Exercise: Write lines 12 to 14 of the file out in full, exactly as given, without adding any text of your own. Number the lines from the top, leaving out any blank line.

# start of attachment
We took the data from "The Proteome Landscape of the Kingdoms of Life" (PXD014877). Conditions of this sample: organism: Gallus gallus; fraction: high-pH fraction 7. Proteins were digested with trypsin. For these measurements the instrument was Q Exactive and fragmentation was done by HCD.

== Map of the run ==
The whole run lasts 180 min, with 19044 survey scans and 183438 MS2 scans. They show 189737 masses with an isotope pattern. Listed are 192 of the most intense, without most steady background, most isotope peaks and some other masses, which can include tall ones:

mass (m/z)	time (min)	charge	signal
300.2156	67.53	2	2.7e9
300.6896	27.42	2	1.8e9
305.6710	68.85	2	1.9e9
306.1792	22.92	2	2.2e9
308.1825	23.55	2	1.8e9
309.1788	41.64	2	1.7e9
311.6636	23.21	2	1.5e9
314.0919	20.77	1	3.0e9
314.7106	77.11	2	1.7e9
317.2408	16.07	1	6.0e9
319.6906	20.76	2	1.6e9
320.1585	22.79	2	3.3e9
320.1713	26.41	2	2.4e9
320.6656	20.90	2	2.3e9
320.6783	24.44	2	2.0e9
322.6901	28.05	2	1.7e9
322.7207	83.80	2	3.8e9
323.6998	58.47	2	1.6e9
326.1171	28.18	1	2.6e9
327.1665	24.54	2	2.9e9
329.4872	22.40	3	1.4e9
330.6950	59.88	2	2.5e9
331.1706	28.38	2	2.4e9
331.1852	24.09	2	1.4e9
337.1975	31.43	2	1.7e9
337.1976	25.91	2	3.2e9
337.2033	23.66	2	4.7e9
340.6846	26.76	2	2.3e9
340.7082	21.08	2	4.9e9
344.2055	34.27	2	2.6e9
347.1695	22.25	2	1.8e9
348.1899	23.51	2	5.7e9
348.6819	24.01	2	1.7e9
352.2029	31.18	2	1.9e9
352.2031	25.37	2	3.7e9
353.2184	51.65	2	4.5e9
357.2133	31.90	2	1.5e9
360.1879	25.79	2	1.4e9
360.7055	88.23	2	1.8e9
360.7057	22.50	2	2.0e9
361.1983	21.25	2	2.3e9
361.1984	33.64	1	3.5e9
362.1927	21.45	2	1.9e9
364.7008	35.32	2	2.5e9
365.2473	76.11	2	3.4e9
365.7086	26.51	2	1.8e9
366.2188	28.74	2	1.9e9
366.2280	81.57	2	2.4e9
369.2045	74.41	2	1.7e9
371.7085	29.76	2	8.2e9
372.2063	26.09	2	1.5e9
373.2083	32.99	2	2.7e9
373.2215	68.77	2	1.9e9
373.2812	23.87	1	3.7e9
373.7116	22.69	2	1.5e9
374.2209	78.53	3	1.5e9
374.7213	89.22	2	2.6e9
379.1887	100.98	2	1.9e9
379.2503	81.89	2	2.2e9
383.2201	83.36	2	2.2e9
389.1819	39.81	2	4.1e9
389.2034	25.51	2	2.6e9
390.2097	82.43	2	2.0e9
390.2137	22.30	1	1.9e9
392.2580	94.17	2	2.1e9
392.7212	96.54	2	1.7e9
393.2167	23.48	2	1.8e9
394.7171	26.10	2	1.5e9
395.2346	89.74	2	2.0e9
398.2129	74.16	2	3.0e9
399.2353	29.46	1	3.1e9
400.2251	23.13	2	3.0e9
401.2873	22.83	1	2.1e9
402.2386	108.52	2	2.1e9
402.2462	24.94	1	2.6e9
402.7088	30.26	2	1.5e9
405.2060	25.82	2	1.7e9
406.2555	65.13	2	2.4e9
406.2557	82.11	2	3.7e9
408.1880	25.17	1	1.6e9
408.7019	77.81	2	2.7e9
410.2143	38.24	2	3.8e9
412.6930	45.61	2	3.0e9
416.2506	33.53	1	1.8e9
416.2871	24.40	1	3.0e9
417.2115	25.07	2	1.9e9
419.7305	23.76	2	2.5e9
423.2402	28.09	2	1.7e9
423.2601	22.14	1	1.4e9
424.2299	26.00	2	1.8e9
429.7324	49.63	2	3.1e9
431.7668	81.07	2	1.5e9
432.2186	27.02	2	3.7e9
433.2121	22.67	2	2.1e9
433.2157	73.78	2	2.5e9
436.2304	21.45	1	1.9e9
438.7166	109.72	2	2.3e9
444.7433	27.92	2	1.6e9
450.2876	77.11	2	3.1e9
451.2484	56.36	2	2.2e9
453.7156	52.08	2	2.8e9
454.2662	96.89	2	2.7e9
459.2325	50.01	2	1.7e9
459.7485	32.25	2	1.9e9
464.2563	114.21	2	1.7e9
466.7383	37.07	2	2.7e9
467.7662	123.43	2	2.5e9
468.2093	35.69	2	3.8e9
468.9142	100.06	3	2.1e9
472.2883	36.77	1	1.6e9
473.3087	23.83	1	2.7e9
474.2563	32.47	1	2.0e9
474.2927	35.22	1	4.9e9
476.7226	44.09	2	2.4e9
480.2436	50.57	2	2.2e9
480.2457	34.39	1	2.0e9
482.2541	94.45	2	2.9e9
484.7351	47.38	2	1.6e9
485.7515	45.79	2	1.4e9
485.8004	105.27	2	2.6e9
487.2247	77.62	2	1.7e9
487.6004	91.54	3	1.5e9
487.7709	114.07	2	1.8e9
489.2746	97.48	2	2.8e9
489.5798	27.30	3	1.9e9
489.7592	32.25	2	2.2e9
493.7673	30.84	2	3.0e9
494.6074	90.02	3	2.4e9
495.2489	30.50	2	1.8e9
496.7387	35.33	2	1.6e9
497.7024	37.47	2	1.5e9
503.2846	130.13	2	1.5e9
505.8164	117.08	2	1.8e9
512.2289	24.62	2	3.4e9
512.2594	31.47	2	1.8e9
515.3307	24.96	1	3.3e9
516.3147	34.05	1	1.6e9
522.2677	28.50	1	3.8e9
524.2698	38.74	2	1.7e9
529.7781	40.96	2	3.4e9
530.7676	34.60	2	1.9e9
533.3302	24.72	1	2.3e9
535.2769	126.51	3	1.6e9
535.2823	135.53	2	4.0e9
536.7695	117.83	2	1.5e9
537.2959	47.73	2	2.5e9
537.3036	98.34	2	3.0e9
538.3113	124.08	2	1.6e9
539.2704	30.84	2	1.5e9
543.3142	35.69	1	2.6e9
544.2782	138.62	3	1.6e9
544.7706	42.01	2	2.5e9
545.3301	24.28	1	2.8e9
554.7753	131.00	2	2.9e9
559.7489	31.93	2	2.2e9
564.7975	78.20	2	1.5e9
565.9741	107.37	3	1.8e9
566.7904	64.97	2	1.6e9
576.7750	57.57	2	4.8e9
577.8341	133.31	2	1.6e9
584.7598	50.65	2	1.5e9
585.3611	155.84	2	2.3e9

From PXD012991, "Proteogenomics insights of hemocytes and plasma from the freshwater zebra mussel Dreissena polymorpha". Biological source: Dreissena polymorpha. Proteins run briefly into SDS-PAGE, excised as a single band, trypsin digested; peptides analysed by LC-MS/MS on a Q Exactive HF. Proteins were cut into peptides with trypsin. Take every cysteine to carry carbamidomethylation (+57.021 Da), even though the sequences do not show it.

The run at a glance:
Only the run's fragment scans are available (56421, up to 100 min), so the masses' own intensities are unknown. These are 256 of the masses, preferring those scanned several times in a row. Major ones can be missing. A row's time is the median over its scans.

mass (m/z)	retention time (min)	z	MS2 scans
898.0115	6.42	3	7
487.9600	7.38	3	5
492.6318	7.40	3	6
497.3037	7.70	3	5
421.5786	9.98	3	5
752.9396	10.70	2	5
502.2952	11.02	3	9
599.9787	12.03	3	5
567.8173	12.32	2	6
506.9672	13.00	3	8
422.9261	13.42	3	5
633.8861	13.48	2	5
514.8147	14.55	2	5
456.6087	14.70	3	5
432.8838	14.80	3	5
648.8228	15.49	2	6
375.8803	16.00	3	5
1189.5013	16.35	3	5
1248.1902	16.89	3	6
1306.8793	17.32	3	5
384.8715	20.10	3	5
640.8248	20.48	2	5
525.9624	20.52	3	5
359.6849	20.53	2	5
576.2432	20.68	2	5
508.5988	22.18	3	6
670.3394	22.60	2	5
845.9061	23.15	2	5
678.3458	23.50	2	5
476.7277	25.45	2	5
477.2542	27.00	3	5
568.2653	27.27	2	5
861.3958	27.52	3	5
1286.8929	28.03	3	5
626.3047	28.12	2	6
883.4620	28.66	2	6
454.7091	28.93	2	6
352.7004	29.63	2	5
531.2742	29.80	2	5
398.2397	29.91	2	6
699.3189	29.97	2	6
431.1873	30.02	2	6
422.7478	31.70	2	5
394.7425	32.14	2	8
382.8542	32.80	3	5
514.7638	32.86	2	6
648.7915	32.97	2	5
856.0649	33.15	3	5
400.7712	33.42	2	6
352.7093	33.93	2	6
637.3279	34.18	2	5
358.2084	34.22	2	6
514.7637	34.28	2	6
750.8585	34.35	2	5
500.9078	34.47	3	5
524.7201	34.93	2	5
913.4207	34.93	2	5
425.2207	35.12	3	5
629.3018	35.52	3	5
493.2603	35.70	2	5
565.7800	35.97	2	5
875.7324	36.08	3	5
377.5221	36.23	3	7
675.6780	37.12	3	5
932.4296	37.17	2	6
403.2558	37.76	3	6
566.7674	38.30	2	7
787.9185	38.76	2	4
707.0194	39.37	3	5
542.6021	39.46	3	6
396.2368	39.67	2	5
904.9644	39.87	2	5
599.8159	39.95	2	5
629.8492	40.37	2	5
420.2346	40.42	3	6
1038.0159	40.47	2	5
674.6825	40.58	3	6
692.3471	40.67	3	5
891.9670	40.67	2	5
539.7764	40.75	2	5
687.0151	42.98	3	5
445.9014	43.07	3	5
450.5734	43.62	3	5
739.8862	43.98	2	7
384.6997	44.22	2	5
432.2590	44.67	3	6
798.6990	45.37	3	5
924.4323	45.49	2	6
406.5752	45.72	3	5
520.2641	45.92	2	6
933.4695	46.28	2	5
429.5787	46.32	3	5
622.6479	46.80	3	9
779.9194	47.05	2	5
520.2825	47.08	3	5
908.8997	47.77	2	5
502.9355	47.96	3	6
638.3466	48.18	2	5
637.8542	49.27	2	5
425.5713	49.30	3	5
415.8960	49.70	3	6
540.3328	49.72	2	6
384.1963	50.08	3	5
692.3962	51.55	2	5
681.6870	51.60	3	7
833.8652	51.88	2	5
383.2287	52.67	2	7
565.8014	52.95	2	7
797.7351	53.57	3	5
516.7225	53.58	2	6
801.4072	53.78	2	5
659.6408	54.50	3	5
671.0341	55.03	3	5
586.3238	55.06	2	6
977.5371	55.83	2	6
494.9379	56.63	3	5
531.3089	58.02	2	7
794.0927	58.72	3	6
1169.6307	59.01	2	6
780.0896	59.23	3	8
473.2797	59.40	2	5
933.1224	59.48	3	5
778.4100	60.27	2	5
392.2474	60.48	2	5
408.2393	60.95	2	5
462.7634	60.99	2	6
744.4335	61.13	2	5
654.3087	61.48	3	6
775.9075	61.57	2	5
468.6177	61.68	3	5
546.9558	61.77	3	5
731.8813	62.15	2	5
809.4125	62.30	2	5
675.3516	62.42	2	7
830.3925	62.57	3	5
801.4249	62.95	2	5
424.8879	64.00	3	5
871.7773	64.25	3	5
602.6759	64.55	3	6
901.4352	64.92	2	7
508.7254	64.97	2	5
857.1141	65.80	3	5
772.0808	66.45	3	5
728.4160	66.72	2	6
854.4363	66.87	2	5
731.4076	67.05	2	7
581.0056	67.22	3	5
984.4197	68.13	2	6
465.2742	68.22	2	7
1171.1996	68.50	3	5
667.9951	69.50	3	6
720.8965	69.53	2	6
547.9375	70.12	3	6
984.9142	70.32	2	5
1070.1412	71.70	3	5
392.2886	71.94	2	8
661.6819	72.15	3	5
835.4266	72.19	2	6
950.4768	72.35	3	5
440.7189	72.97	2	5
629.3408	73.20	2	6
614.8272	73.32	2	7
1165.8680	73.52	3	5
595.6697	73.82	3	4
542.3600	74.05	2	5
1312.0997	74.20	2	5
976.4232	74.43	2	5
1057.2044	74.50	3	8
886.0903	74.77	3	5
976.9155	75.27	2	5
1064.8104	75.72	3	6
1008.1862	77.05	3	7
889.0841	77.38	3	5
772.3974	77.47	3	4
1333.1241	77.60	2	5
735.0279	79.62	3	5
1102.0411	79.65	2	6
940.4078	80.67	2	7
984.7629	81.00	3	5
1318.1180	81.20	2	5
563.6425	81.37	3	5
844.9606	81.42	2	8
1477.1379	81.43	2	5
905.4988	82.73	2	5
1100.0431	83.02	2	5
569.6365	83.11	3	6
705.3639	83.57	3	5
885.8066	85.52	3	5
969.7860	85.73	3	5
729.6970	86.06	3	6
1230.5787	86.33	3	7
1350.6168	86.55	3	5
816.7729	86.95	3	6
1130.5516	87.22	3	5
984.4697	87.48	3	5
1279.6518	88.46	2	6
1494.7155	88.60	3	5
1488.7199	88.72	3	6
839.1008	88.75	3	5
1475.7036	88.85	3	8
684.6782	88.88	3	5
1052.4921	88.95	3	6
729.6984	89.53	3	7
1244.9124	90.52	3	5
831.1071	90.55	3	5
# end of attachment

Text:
314.0919	20.77	1	3.0e9
314.7106	77.11	2	1.7e9
317.2408	16.07	1	6.0e9